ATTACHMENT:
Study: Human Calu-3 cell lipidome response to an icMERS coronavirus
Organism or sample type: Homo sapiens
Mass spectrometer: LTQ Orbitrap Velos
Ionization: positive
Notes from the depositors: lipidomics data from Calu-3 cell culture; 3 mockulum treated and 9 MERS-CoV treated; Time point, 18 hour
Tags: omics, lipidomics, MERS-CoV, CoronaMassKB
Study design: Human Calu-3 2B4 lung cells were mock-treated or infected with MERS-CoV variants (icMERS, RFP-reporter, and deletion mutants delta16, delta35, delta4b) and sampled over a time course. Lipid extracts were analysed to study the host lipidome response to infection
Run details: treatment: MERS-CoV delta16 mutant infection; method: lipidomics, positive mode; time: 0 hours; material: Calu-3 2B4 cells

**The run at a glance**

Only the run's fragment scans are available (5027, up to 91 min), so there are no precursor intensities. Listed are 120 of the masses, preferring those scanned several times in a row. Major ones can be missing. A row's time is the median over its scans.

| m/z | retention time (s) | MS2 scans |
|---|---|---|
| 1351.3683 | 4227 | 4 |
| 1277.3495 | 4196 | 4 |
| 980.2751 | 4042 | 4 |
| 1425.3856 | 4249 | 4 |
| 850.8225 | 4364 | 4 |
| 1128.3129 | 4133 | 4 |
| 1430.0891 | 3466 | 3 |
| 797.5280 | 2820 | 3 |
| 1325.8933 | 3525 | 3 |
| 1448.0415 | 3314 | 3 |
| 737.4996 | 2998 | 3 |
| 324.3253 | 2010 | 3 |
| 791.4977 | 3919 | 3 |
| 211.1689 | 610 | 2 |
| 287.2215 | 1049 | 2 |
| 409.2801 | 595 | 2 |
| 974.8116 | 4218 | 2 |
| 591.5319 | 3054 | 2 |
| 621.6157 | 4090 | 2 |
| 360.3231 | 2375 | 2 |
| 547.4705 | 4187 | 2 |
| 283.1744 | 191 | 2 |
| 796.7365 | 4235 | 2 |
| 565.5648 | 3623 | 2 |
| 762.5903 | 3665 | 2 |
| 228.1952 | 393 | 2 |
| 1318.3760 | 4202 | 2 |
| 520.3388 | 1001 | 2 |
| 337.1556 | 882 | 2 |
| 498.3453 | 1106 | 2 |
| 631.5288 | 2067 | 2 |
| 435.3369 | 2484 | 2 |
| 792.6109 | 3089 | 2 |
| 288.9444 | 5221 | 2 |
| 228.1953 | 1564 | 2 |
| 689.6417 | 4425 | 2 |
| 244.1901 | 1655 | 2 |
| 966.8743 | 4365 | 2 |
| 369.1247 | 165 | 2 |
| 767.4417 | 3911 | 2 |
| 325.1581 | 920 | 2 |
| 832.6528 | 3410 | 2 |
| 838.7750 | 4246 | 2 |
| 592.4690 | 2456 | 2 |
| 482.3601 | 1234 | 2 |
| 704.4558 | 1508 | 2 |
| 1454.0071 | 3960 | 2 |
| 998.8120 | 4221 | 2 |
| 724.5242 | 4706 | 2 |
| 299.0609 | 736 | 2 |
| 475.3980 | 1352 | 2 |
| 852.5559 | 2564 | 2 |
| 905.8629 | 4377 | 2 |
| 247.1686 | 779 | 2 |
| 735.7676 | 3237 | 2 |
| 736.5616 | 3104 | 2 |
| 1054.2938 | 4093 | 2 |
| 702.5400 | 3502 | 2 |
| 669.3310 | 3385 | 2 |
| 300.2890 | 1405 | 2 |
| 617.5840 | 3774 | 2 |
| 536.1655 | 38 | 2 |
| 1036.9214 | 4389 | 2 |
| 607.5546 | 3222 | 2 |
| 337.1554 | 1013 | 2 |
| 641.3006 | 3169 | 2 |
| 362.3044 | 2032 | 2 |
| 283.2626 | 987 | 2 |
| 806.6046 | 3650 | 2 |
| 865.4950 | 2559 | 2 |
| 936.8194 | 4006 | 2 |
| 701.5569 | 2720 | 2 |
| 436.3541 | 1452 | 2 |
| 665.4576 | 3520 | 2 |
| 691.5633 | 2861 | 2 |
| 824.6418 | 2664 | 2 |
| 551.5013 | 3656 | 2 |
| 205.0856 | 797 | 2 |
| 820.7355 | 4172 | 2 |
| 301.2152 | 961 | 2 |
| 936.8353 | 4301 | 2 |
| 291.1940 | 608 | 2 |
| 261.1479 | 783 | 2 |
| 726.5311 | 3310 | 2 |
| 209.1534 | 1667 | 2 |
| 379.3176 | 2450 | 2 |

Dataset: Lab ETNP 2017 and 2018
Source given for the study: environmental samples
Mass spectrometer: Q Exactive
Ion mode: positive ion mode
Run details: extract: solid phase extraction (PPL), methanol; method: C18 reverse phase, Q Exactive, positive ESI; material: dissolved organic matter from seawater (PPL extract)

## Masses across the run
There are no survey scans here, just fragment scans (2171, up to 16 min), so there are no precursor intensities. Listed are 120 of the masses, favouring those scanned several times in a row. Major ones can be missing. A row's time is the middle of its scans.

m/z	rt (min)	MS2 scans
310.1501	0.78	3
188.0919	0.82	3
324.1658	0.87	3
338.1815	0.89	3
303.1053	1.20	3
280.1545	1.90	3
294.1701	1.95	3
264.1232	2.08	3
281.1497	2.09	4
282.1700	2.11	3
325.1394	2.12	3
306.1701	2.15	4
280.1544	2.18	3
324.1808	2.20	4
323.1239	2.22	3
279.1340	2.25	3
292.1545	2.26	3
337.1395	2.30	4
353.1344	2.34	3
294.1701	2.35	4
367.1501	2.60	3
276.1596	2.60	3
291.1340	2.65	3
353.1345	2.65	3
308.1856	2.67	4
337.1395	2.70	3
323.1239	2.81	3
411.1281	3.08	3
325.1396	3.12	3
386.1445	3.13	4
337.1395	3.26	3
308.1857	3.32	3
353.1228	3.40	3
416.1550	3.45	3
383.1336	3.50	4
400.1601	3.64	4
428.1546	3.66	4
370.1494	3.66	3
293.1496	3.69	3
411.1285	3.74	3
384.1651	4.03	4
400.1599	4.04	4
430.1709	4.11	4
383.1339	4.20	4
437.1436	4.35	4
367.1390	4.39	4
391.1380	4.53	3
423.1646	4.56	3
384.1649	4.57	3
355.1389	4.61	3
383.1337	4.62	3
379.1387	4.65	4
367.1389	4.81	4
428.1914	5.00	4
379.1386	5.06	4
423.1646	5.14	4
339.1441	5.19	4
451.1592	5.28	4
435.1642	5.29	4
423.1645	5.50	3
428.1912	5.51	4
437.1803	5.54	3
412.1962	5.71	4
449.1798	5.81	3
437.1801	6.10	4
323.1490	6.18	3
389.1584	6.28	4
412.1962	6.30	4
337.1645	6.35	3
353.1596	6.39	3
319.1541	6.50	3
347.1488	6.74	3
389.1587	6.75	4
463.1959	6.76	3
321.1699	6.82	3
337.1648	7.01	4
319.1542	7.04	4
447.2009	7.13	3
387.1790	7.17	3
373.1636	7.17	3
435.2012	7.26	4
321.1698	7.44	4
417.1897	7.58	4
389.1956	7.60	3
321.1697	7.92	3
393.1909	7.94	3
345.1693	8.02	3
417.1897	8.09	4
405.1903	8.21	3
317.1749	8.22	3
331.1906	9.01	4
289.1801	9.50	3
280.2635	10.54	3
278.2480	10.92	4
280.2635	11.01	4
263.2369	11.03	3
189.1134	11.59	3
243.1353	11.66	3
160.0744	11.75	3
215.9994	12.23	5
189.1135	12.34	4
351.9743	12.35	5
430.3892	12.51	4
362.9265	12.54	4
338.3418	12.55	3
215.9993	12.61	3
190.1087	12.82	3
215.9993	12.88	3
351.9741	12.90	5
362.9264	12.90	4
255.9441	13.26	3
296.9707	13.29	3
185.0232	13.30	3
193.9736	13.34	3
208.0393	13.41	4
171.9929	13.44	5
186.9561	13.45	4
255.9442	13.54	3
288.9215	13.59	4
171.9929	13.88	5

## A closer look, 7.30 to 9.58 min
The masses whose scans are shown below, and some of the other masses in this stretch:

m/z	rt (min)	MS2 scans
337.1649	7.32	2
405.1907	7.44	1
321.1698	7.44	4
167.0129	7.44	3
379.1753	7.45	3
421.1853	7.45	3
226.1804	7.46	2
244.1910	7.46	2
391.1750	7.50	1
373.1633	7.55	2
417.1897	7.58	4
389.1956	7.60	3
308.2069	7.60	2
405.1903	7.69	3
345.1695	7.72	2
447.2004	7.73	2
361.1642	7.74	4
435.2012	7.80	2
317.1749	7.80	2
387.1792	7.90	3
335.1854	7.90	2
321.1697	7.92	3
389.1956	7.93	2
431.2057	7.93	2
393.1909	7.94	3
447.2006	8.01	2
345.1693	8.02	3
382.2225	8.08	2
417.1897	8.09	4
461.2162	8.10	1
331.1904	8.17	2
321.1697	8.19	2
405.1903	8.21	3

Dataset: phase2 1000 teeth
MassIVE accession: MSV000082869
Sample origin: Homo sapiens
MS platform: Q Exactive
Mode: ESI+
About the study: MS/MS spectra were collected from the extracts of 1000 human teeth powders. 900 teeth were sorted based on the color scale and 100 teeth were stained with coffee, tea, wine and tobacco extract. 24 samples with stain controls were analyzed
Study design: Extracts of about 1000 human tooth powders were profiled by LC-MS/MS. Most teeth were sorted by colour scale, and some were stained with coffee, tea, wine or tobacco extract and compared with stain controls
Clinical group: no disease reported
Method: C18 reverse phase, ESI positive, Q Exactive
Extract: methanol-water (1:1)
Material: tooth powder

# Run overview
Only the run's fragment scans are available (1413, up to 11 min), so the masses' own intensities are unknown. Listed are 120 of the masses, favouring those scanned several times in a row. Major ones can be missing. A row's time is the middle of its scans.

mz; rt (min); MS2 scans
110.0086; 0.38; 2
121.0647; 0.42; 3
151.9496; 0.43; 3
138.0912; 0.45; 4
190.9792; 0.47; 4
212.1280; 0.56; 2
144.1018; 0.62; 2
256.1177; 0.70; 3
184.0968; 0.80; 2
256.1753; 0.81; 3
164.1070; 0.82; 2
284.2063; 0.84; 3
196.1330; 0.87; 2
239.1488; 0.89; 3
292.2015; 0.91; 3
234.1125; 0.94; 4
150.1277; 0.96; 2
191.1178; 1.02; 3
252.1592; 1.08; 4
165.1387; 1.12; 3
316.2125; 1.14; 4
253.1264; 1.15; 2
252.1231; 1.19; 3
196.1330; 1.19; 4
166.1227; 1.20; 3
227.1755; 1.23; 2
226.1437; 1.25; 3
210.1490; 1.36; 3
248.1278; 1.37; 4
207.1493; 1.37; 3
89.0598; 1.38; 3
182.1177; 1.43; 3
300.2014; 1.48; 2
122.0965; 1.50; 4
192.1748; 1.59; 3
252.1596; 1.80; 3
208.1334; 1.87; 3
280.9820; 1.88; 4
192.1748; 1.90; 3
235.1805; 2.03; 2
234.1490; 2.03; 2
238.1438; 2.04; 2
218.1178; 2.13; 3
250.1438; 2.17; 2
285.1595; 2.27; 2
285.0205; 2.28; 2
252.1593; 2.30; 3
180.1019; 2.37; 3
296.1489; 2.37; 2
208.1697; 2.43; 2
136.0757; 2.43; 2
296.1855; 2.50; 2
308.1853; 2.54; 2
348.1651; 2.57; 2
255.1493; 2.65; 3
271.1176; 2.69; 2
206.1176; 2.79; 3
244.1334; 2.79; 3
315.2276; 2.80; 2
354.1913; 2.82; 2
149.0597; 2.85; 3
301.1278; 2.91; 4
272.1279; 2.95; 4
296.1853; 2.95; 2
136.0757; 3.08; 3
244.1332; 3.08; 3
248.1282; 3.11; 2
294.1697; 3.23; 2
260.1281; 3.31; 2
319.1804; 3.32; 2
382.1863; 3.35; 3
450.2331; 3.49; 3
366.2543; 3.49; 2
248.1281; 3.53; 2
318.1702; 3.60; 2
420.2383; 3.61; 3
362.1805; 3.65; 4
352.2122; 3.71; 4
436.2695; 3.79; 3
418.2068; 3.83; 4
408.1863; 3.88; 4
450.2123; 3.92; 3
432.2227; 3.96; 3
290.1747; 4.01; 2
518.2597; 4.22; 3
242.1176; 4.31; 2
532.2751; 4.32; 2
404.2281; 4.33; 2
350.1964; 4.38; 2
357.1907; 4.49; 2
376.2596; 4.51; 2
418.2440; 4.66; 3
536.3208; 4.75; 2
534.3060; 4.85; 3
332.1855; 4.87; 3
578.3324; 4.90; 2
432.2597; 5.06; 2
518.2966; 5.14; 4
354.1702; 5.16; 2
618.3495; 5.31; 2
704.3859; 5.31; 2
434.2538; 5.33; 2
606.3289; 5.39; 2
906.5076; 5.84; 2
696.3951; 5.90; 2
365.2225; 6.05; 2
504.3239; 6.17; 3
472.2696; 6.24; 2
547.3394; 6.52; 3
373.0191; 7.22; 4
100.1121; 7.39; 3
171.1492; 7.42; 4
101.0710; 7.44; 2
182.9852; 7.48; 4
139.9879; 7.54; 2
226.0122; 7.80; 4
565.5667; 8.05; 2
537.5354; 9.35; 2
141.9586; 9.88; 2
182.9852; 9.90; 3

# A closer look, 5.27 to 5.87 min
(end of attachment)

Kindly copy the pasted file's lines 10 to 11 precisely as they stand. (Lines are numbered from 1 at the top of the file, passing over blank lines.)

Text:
Only the run's fragment scans are available (5027, up to 91 min), so there are no precursor intensities. Listed are 120 of the masses, preferring those scanned several times in a row. Major ones can be missing. A row's time is the median over its scans.

| m/z | retention time (s) | MS2 scans |